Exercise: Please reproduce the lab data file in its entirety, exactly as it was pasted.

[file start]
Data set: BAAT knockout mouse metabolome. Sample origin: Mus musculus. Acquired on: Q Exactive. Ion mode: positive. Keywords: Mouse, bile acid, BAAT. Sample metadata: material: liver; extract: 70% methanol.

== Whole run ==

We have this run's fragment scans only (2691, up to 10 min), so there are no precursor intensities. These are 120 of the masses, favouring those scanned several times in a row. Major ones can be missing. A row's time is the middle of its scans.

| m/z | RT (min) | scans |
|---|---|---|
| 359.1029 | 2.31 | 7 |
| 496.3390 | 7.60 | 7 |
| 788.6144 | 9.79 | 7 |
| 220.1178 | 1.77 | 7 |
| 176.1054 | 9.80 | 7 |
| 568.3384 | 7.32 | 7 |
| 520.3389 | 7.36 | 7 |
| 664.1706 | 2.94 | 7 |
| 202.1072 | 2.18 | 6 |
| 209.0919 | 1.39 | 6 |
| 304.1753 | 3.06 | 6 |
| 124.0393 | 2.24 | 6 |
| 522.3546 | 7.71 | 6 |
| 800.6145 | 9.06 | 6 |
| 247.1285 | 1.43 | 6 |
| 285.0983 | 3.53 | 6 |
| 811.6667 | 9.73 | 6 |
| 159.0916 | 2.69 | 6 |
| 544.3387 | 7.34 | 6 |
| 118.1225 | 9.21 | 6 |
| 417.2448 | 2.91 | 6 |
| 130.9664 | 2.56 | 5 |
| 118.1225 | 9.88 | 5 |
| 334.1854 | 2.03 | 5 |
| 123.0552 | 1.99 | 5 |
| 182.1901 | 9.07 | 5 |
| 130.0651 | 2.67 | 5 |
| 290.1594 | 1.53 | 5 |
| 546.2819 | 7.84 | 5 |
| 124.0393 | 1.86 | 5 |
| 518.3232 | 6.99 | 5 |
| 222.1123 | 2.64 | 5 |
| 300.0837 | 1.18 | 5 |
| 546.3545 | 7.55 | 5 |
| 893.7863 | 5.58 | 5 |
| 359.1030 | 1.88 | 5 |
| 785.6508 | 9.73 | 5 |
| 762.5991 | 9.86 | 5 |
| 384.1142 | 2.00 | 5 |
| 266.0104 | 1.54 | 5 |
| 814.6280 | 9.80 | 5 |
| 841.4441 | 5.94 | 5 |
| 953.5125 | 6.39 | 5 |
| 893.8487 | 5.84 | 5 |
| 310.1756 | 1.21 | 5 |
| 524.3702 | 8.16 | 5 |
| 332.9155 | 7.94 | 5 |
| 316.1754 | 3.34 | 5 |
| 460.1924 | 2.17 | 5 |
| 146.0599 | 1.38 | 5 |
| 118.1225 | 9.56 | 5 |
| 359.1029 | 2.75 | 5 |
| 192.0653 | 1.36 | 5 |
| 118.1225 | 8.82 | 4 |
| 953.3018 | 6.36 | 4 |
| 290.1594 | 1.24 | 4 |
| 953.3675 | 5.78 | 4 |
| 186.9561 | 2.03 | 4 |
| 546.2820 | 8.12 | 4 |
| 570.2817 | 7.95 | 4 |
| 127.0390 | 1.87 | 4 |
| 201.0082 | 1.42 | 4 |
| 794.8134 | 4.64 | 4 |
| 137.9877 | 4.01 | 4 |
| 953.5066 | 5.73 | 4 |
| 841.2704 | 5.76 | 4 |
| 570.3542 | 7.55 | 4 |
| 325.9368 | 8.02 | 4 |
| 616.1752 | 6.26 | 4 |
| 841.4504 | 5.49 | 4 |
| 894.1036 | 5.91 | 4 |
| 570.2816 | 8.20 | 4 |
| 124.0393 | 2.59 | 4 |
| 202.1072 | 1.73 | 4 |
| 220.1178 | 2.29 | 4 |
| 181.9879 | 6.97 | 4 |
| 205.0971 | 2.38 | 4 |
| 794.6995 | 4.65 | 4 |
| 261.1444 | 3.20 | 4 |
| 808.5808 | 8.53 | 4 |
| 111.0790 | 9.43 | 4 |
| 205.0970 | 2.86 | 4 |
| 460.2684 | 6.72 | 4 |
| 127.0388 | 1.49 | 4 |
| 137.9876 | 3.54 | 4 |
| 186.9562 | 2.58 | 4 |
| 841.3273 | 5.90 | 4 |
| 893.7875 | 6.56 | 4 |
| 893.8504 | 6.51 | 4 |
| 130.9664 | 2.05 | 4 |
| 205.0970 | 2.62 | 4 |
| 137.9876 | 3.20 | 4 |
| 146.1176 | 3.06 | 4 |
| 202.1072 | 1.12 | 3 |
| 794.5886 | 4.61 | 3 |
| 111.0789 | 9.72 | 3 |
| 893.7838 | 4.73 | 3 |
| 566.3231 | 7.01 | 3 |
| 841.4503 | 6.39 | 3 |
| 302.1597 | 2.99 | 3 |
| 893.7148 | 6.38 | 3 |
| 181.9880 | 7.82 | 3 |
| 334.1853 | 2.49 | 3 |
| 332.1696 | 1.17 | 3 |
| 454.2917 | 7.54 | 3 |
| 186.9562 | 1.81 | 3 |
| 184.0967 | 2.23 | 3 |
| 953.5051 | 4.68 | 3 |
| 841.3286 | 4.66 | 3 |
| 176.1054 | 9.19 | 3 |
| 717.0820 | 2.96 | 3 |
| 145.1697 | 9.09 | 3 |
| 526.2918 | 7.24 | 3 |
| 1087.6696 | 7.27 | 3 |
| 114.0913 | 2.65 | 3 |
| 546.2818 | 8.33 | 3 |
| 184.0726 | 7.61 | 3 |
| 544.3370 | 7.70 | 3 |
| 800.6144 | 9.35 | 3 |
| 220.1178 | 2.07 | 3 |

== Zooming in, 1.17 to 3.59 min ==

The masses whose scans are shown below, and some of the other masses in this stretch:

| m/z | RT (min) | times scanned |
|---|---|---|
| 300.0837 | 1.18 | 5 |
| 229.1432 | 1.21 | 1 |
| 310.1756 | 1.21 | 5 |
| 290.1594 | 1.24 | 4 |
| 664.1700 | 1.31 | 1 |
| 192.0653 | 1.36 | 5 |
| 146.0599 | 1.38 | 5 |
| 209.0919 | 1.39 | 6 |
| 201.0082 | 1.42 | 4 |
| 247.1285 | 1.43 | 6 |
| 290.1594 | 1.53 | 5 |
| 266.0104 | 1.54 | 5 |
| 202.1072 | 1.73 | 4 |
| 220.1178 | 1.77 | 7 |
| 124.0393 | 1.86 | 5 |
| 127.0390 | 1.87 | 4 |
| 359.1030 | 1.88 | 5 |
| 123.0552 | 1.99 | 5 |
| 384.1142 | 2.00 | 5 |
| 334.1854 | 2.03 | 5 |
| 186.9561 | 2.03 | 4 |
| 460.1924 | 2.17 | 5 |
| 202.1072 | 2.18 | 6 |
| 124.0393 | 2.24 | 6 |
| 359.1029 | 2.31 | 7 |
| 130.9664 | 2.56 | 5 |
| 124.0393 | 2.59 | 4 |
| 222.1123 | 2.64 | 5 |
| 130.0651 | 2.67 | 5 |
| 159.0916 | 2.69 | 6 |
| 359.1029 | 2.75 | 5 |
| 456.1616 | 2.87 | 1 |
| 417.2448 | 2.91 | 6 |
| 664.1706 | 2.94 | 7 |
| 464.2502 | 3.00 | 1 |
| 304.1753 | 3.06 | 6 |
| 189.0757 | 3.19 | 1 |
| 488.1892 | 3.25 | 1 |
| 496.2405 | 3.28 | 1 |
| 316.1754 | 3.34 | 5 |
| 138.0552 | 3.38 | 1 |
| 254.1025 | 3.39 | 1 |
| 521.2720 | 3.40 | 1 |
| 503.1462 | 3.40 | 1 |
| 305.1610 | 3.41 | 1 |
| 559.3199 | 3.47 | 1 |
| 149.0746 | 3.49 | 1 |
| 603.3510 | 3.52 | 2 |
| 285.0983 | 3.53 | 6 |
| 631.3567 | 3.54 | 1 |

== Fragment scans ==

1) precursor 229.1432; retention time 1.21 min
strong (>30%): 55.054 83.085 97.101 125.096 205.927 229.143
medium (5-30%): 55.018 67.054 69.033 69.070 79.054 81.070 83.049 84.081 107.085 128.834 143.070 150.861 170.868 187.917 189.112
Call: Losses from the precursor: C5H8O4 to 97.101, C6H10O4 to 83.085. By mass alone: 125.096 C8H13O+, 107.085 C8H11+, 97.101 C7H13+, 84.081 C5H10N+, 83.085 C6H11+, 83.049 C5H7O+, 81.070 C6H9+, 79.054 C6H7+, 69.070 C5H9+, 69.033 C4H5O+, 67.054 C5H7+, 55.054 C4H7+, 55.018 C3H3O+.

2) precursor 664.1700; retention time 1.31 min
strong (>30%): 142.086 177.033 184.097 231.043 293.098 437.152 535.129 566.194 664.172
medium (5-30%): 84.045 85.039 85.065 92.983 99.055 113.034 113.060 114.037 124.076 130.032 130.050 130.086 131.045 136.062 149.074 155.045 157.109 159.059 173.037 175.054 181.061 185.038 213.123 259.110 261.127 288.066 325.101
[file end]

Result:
Data set: BAAT knockout mouse metabolome. Sample origin: Mus musculus. Acquired on: Q Exactive. Ion mode: positive. Keywords: Mouse, bile acid, BAAT. Sample metadata: material: liver; extract: 70% methanol.

== Whole run ==

We have this run's fragment scans only (2691, up to 10 min), so there are no precursor intensities. These are 120 of the masses, favouring those scanned several times in a row. Major ones can be missing. A row's time is the middle of its scans.

| m/z | RT (min) | scans |
|---|---|---|
| 359.1029 | 2.31 | 7 |
| 496.3390 | 7.60 | 7 |
| 788.6144 | 9.79 | 7 |
| 220.1178 | 1.77 | 7 |
| 176.1054 | 9.80 | 7 |
| 568.3384 | 7.32 | 7 |
| 520.3389 | 7.36 | 7 |
| 664.1706 | 2.94 | 7 |
| 202.1072 | 2.18 | 6 |
| 209.0919 | 1.39 | 6 |
| 304.1753 | 3.06 | 6 |
| 124.0393 | 2.24 | 6 |
| 522.3546 | 7.71 | 6 |
| 800.6145 | 9.06 | 6 |
| 247.1285 | 1.43 | 6 |
| 285.0983 | 3.53 | 6 |
| 811.6667 | 9.73 | 6 |
| 159.0916 | 2.69 | 6 |
| 544.3387 | 7.34 | 6 |
| 118.1225 | 9.21 | 6 |
| 417.2448 | 2.91 | 6 |
| 130.9664 | 2.56 | 5 |
| 118.1225 | 9.88 | 5 |
| 334.1854 | 2.03 | 5 |
| 123.0552 | 1.99 | 5 |
| 182.1901 | 9.07 | 5 |
| 130.0651 | 2.67 | 5 |
| 290.1594 | 1.53 | 5 |
| 546.2819 | 7.84 | 5 |
| 124.0393 | 1.86 | 5 |
| 518.3232 | 6.99 | 5 |
| 222.1123 | 2.64 | 5 |
| 300.0837 | 1.18 | 5 |
| 546.3545 | 7.55 | 5 |
| 893.7863 | 5.58 | 5 |
| 359.1030 | 1.88 | 5 |
| 785.6508 | 9.73 | 5 |
| 762.5991 | 9.86 | 5 |
| 384.1142 | 2.00 | 5 |
| 266.0104 | 1.54 | 5 |
| 814.6280 | 9.80 | 5 |
| 841.4441 | 5.94 | 5 |
| 953.5125 | 6.39 | 5 |
| 893.8487 | 5.84 | 5 |
| 310.1756 | 1.21 | 5 |
| 524.3702 | 8.16 | 5 |
| 332.9155 | 7.94 | 5 |
| 316.1754 | 3.34 | 5 |
| 460.1924 | 2.17 | 5 |
| 146.0599 | 1.38 | 5 |
| 118.1225 | 9.56 | 5 |
| 359.1029 | 2.75 | 5 |
| 192.0653 | 1.36 | 5 |
| 118.1225 | 8.82 | 4 |
| 953.3018 | 6.36 | 4 |
| 290.1594 | 1.24 | 4 |
| 953.3675 | 5.78 | 4 |
| 186.9561 | 2.03 | 4 |
| 546.2820 | 8.12 | 4 |
| 570.2817 | 7.95 | 4 |
| 127.0390 | 1.87 | 4 |
| 201.0082 | 1.42 | 4 |
| 794.8134 | 4.64 | 4 |
| 137.9877 | 4.01 | 4 |
| 953.5066 | 5.73 | 4 |
| 841.2704 | 5.76 | 4 |
| 570.3542 | 7.55 | 4 |
| 325.9368 | 8.02 | 4 |
| 616.1752 | 6.26 | 4 |
| 841.4504 | 5.49 | 4 |
| 894.1036 | 5.91 | 4 |
| 570.2816 | 8.20 | 4 |
| 124.0393 | 2.59 | 4 |
| 202.1072 | 1.73 | 4 |
| 220.1178 | 2.29 | 4 |
| 181.9879 | 6.97 | 4 |
| 205.0971 | 2.38 | 4 |
| 794.6995 | 4.65 | 4 |
| 261.1444 | 3.20 | 4 |
| 808.5808 | 8.53 | 4 |
| 111.0790 | 9.43 | 4 |
| 205.0970 | 2.86 | 4 |
| 460.2684 | 6.72 | 4 |
| 127.0388 | 1.49 | 4 |
| 137.9876 | 3.54 | 4 |
| 186.9562 | 2.58 | 4 |
| 841.3273 | 5.90 | 4 |
| 893.7875 | 6.56 | 4 |
| 893.8504 | 6.51 | 4 |
| 130.9664 | 2.05 | 4 |
| 205.0970 | 2.62 | 4 |
| 137.9876 | 3.20 | 4 |
| 146.1176 | 3.06 | 4 |
| 202.1072 | 1.12 | 3 |
| 794.5886 | 4.61 | 3 |
| 111.0789 | 9.72 | 3 |
| 893.7838 | 4.73 | 3 |
| 566.3231 | 7.01 | 3 |
| 841.4503 | 6.39 | 3 |
| 302.1597 | 2.99 | 3 |
| 893.7148 | 6.38 | 3 |
| 181.9880 | 7.82 | 3 |
| 334.1853 | 2.49 | 3 |
| 332.1696 | 1.17 | 3 |
| 454.2917 | 7.54 | 3 |
| 186.9562 | 1.81 | 3 |
| 184.0967 | 2.23 | 3 |
| 953.5051 | 4.68 | 3 |
| 841.3286 | 4.66 | 3 |
| 176.1054 | 9.19 | 3 |
| 717.0820 | 2.96 | 3 |
| 145.1697 | 9.09 | 3 |
| 526.2918 | 7.24 | 3 |
| 1087.6696 | 7.27 | 3 |
| 114.0913 | 2.65 | 3 |
| 546.2818 | 8.33 | 3 |
| 184.0726 | 7.61 | 3 |
| 544.3370 | 7.70 | 3 |
| 800.6144 | 9.35 | 3 |
| 220.1178 | 2.07 | 3 |

== Zooming in, 1.17 to 3.59 min ==

The masses whose scans are shown below, and some of the other masses in this stretch:

| m/z | RT (min) | times scanned |
|---|---|---|
| 300.0837 | 1.18 | 5 |
| 229.1432 | 1.21 | 1 |
| 310.1756 | 1.21 | 5 |
| 290.1594 | 1.24 | 4 |
| 664.1700 | 1.31 | 1 |
| 192.0653 | 1.36 | 5 |
| 146.0599 | 1.38 | 5 |
| 209.0919 | 1.39 | 6 |
| 201.0082 | 1.42 | 4 |
| 247.1285 | 1.43 | 6 |
| 290.1594 | 1.53 | 5 |
| 266.0104 | 1.54 | 5 |
| 202.1072 | 1.73 | 4 |
| 220.1178 | 1.77 | 7 |
| 124.0393 | 1.86 | 5 |
| 127.0390 | 1.87 | 4 |
| 359.1030 | 1.88 | 5 |
| 123.0552 | 1.99 | 5 |
| 384.1142 | 2.00 | 5 |
| 334.1854 | 2.03 | 5 |
| 186.9561 | 2.03 | 4 |
| 460.1924 | 2.17 | 5 |
| 202.1072 | 2.18 | 6 |
| 124.0393 | 2.24 | 6 |
| 359.1029 | 2.31 | 7 |
| 130.9664 | 2.56 | 5 |
| 124.0393 | 2.59 | 4 |
| 222.1123 | 2.64 | 5 |
| 130.0651 | 2.67 | 5 |
| 159.0916 | 2.69 | 6 |
| 359.1029 | 2.75 | 5 |
| 456.1616 | 2.87 | 1 |
| 417.2448 | 2.91 | 6 |
| 664.1706 | 2.94 | 7 |
| 464.2502 | 3.00 | 1 |
| 304.1753 | 3.06 | 6 |
| 189.0757 | 3.19 | 1 |
| 488.1892 | 3.25 | 1 |
| 496.2405 | 3.28 | 1 |
| 316.1754 | 3.34 | 5 |
| 138.0552 | 3.38 | 1 |
| 254.1025 | 3.39 | 1 |
| 521.2720 | 3.40 | 1 |
| 503.1462 | 3.40 | 1 |
| 305.1610 | 3.41 | 1 |
| 559.3199 | 3.47 | 1 |
| 149.0746 | 3.49 | 1 |
| 603.3510 | 3.52 | 2 |
| 285.0983 | 3.53 | 6 |
| 631.3567 | 3.54 | 1 |

== Fragment scans ==

1) precursor 229.1432; retention time 1.21 min
strong (>30%): 55.054 83.085 97.101 125.096 205.927 229.143
medium (5-30%): 55.018 67.054 69.033 69.070 79.054 81.070 83.049 84.081 107.085 128.834 143.070 150.861 170.868 187.917 189.112
Call: Losses from the precursor: C5H8O4 to 97.101, C6H10O4 to 83.085. By mass alone: 125.096 C8H13O+, 107.085 C8H11+, 97.101 C7H13+, 84.081 C5H10N+, 83.085 C6H11+, 83.049 C5H7O+, 81.070 C6H9+, 79.054 C6H7+, 69.070 C5H9+, 69.033 C4H5O+, 67.054 C5H7+, 55.054 C4H7+, 55.018 C3H3O+.

2) precursor 664.1700; retention time 1.31 min
strong (>30%): 142.086 177.033 184.097 231.043 293.098 437.152 535.129 566.194 664.172
medium (5-30%): 84.045 85.039 85.065 92.983 99.055 113.034 113.060 114.037 124.076 130.032 130.050 130.086 131.045 136.062 149.074 155.045 157.109 159.059 173.037 175.054 181.061 185.038 213.123 259.110 261.127 288.066 325.101